Hospitals in the future will look far more tech-enabled and consumer-focused — when patients are actually even getting care in a hospital building itself.
Why it matters: Hospitals were already pushing more care outside their four walls before the pandemic. COVID accelerated that shift, forcing hospitals to reimagine what’s possible to deliver in patients’ homes, experts say.
The big picture: One way to picture what hospitals of the future will look like is to look at two brand new hospital buildings opened this fall by competing Pennsylvania health systems.
- The buildings, by Penn Medicine and Highmark Health both offer hotel-like amenities such as better food, streaming services, and better-positioned outlets for cell phone charging. They’ve also made medical records more accessible to patients, executives say.
- But they were also designed with the belief that, in the future, only the most complex care might be delivered in them.
State of play: Every medical room in Penn Medicine’s new $1.6 billion health pavilion can be turned into an ICU-capable room when needed.
- It added 7% in costs to the project, but made sense considering the ICU demands of the pandemic and “not knowing what the future will be,” CEO Kevin Mahoney told Axios.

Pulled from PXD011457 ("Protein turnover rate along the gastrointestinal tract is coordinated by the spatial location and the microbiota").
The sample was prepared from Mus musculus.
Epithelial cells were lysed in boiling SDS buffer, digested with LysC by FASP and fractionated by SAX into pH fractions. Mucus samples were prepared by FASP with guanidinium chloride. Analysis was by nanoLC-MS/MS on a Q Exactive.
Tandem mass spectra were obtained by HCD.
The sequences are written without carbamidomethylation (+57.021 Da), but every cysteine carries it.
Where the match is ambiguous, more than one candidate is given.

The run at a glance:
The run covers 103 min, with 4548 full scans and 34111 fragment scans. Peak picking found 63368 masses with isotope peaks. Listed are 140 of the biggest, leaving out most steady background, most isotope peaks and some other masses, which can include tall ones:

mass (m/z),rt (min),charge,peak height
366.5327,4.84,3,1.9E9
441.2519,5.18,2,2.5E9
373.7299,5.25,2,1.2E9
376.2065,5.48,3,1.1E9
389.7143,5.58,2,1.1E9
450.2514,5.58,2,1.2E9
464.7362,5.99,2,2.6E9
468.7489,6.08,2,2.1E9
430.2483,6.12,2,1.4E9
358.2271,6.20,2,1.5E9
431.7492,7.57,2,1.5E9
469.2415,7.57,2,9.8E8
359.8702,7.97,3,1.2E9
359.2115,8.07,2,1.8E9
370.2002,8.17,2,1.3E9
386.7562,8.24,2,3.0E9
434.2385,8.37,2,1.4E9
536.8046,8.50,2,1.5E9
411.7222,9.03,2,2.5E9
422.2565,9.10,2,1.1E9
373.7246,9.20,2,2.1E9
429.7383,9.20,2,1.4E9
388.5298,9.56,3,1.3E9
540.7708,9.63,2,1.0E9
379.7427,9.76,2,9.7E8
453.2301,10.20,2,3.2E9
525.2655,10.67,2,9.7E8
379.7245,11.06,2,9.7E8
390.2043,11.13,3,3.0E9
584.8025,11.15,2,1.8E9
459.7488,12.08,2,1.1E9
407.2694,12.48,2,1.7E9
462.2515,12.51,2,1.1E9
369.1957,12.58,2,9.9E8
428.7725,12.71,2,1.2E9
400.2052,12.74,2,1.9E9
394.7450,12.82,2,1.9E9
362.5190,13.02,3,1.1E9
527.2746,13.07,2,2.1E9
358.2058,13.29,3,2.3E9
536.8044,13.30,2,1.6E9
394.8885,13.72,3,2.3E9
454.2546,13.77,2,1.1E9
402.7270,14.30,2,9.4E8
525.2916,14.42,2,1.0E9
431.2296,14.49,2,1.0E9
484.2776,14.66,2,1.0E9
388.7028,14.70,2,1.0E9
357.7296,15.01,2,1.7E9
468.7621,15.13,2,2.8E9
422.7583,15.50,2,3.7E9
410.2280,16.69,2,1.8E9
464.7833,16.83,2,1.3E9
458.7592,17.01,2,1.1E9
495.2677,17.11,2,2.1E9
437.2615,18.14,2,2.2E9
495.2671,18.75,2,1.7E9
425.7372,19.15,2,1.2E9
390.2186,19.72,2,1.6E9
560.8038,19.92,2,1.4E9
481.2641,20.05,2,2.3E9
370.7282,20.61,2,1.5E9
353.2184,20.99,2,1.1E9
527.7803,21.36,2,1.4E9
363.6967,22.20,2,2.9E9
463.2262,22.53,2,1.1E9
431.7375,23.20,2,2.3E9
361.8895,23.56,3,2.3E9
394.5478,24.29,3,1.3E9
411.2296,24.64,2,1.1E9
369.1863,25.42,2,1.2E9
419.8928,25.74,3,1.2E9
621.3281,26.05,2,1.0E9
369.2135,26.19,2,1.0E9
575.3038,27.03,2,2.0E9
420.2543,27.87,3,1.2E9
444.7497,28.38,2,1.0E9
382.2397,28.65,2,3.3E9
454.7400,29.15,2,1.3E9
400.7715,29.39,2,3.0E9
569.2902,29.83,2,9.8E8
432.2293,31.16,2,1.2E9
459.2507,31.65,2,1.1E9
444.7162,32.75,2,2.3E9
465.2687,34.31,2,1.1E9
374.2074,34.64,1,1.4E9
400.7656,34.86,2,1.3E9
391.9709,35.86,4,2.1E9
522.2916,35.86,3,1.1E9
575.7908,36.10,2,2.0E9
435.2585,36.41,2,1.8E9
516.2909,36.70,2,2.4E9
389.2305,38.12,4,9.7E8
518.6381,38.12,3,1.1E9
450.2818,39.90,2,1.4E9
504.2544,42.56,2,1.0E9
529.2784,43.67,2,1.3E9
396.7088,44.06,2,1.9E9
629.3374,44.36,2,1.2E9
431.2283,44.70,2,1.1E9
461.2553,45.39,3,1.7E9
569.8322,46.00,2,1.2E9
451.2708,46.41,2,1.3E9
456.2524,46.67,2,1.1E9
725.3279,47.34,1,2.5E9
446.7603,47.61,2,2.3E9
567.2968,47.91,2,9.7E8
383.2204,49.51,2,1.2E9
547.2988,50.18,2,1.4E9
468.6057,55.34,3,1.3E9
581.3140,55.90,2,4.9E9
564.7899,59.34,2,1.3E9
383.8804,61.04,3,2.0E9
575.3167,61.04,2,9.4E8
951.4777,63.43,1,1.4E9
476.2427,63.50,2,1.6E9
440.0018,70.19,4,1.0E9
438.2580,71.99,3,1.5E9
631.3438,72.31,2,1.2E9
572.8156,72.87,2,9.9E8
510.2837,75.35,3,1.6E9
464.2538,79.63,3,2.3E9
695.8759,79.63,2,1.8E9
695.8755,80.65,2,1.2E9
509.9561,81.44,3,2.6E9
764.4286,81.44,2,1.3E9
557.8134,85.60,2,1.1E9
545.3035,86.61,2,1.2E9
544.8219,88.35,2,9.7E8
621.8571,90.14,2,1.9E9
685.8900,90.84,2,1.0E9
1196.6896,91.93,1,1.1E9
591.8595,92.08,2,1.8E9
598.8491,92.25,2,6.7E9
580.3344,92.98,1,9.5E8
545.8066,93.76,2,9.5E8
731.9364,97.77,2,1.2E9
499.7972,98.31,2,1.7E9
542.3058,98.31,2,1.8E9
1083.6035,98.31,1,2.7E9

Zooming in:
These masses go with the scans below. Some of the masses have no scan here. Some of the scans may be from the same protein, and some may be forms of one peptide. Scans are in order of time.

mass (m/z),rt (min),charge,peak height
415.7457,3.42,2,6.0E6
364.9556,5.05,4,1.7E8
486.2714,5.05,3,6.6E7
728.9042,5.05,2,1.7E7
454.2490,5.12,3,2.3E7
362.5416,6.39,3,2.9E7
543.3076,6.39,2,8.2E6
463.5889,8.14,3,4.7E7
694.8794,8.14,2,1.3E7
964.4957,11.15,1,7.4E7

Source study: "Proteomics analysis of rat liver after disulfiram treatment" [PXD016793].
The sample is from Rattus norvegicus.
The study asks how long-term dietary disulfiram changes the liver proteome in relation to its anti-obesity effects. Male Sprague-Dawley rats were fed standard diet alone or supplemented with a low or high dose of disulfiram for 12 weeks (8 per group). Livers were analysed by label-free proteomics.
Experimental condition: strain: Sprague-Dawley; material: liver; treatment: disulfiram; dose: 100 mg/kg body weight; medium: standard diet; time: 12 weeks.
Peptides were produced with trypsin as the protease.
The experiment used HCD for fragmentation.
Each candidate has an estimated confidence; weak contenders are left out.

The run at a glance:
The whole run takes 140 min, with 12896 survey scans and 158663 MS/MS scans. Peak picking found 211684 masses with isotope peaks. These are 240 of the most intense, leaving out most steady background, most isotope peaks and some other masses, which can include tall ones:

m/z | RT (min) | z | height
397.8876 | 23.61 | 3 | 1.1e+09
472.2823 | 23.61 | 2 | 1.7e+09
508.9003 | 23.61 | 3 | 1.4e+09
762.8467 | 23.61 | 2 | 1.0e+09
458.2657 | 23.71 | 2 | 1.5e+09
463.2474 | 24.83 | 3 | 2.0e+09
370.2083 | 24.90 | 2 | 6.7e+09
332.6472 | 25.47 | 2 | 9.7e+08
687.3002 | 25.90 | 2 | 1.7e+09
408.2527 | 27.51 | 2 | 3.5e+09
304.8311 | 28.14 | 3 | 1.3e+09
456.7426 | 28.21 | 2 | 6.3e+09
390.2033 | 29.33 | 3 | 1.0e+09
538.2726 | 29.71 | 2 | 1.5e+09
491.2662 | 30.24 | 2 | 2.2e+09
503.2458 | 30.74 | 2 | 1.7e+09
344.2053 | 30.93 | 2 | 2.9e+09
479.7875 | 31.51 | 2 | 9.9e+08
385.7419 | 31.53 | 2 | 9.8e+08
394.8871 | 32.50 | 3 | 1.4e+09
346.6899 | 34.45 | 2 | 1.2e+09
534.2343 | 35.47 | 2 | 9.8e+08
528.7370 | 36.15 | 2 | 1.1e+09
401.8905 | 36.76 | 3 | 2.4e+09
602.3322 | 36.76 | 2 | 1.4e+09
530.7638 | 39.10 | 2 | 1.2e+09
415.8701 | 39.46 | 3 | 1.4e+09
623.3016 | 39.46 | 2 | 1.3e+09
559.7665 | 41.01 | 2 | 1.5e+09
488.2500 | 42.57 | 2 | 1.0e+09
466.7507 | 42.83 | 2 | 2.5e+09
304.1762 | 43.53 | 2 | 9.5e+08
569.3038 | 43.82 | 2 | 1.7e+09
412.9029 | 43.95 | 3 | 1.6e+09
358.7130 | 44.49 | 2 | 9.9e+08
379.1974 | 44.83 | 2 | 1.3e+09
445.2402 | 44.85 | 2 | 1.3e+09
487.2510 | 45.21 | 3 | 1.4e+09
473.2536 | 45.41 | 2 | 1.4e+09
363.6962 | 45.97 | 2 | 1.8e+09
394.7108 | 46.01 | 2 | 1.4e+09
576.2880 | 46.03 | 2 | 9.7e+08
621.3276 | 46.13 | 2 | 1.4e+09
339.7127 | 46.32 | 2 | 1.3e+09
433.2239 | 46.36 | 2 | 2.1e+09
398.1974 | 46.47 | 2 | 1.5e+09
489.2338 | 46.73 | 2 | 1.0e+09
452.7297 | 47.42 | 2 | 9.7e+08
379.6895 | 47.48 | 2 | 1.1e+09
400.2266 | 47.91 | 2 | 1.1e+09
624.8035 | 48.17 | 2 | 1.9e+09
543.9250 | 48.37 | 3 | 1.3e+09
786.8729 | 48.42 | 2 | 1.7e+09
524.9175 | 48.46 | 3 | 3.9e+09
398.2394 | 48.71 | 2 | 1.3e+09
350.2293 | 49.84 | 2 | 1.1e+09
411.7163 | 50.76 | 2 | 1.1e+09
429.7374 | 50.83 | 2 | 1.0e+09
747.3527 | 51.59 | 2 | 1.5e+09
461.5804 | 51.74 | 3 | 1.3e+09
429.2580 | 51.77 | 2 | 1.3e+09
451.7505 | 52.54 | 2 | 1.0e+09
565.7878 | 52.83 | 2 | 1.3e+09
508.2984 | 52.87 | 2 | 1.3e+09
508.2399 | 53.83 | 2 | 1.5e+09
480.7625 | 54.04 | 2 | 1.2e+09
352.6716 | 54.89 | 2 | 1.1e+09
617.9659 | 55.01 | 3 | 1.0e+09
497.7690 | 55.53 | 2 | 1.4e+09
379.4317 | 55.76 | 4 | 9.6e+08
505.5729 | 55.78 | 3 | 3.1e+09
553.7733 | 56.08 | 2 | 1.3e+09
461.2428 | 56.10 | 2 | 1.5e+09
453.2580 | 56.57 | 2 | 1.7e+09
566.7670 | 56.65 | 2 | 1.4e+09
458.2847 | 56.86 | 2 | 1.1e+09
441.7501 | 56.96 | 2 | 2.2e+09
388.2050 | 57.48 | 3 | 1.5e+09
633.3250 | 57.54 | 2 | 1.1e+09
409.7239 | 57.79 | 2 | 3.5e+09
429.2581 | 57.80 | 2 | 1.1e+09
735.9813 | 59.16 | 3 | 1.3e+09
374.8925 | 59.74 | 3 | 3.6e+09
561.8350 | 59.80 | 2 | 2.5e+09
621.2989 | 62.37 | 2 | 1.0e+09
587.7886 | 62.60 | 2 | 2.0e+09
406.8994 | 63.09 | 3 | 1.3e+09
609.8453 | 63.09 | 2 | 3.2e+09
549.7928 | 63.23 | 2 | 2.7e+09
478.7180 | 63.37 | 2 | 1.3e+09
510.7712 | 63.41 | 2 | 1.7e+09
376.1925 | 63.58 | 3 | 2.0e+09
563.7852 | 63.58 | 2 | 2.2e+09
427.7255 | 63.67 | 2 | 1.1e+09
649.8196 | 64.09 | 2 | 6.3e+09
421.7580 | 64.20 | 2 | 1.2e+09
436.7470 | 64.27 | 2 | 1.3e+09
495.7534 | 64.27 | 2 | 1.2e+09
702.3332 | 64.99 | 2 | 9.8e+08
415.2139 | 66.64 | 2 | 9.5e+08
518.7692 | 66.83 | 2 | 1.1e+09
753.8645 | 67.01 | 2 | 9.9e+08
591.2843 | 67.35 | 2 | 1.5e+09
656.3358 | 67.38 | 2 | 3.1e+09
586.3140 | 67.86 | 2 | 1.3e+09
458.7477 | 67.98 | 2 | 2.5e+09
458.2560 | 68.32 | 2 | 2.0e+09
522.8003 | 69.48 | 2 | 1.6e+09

- The hospital also offers patients bedside tablets that allow patients to control the light and temperature of the room, and to activate frosted privacy glass on the doors of their rooms.
- The benefits are two-fold: patients really like it and it can help free up staff to focus on more critical tasks, Mahoney said.
“The pandemic was an amplifier for natural trends that were already starting to develop,” Highmark CEO David Holmberg told Axios. “The complexity of medical procedures [in hospitals] is going to be significantly higher.”
The bottom line: Tech advances will change the entire hospital experience no matter where the care is delivered.
- Wearables will provide digital biomarkers to allow better patient monitoring from the home. “Smart” infrastructure will help patients find parking and navigate massive hospital campuses when they need to go into the hospital.
- And 5G will allow doctors to pull up massive amounts of personalized data on a wireless screen in seconds, Hon Pak, chief medical officer at Samsung Electronics told Axios.
- “The perspective we want to bring to the smart hospital is it’s not just about caring for the condition or the disease, but it’s about caring for the whole,” Pak said.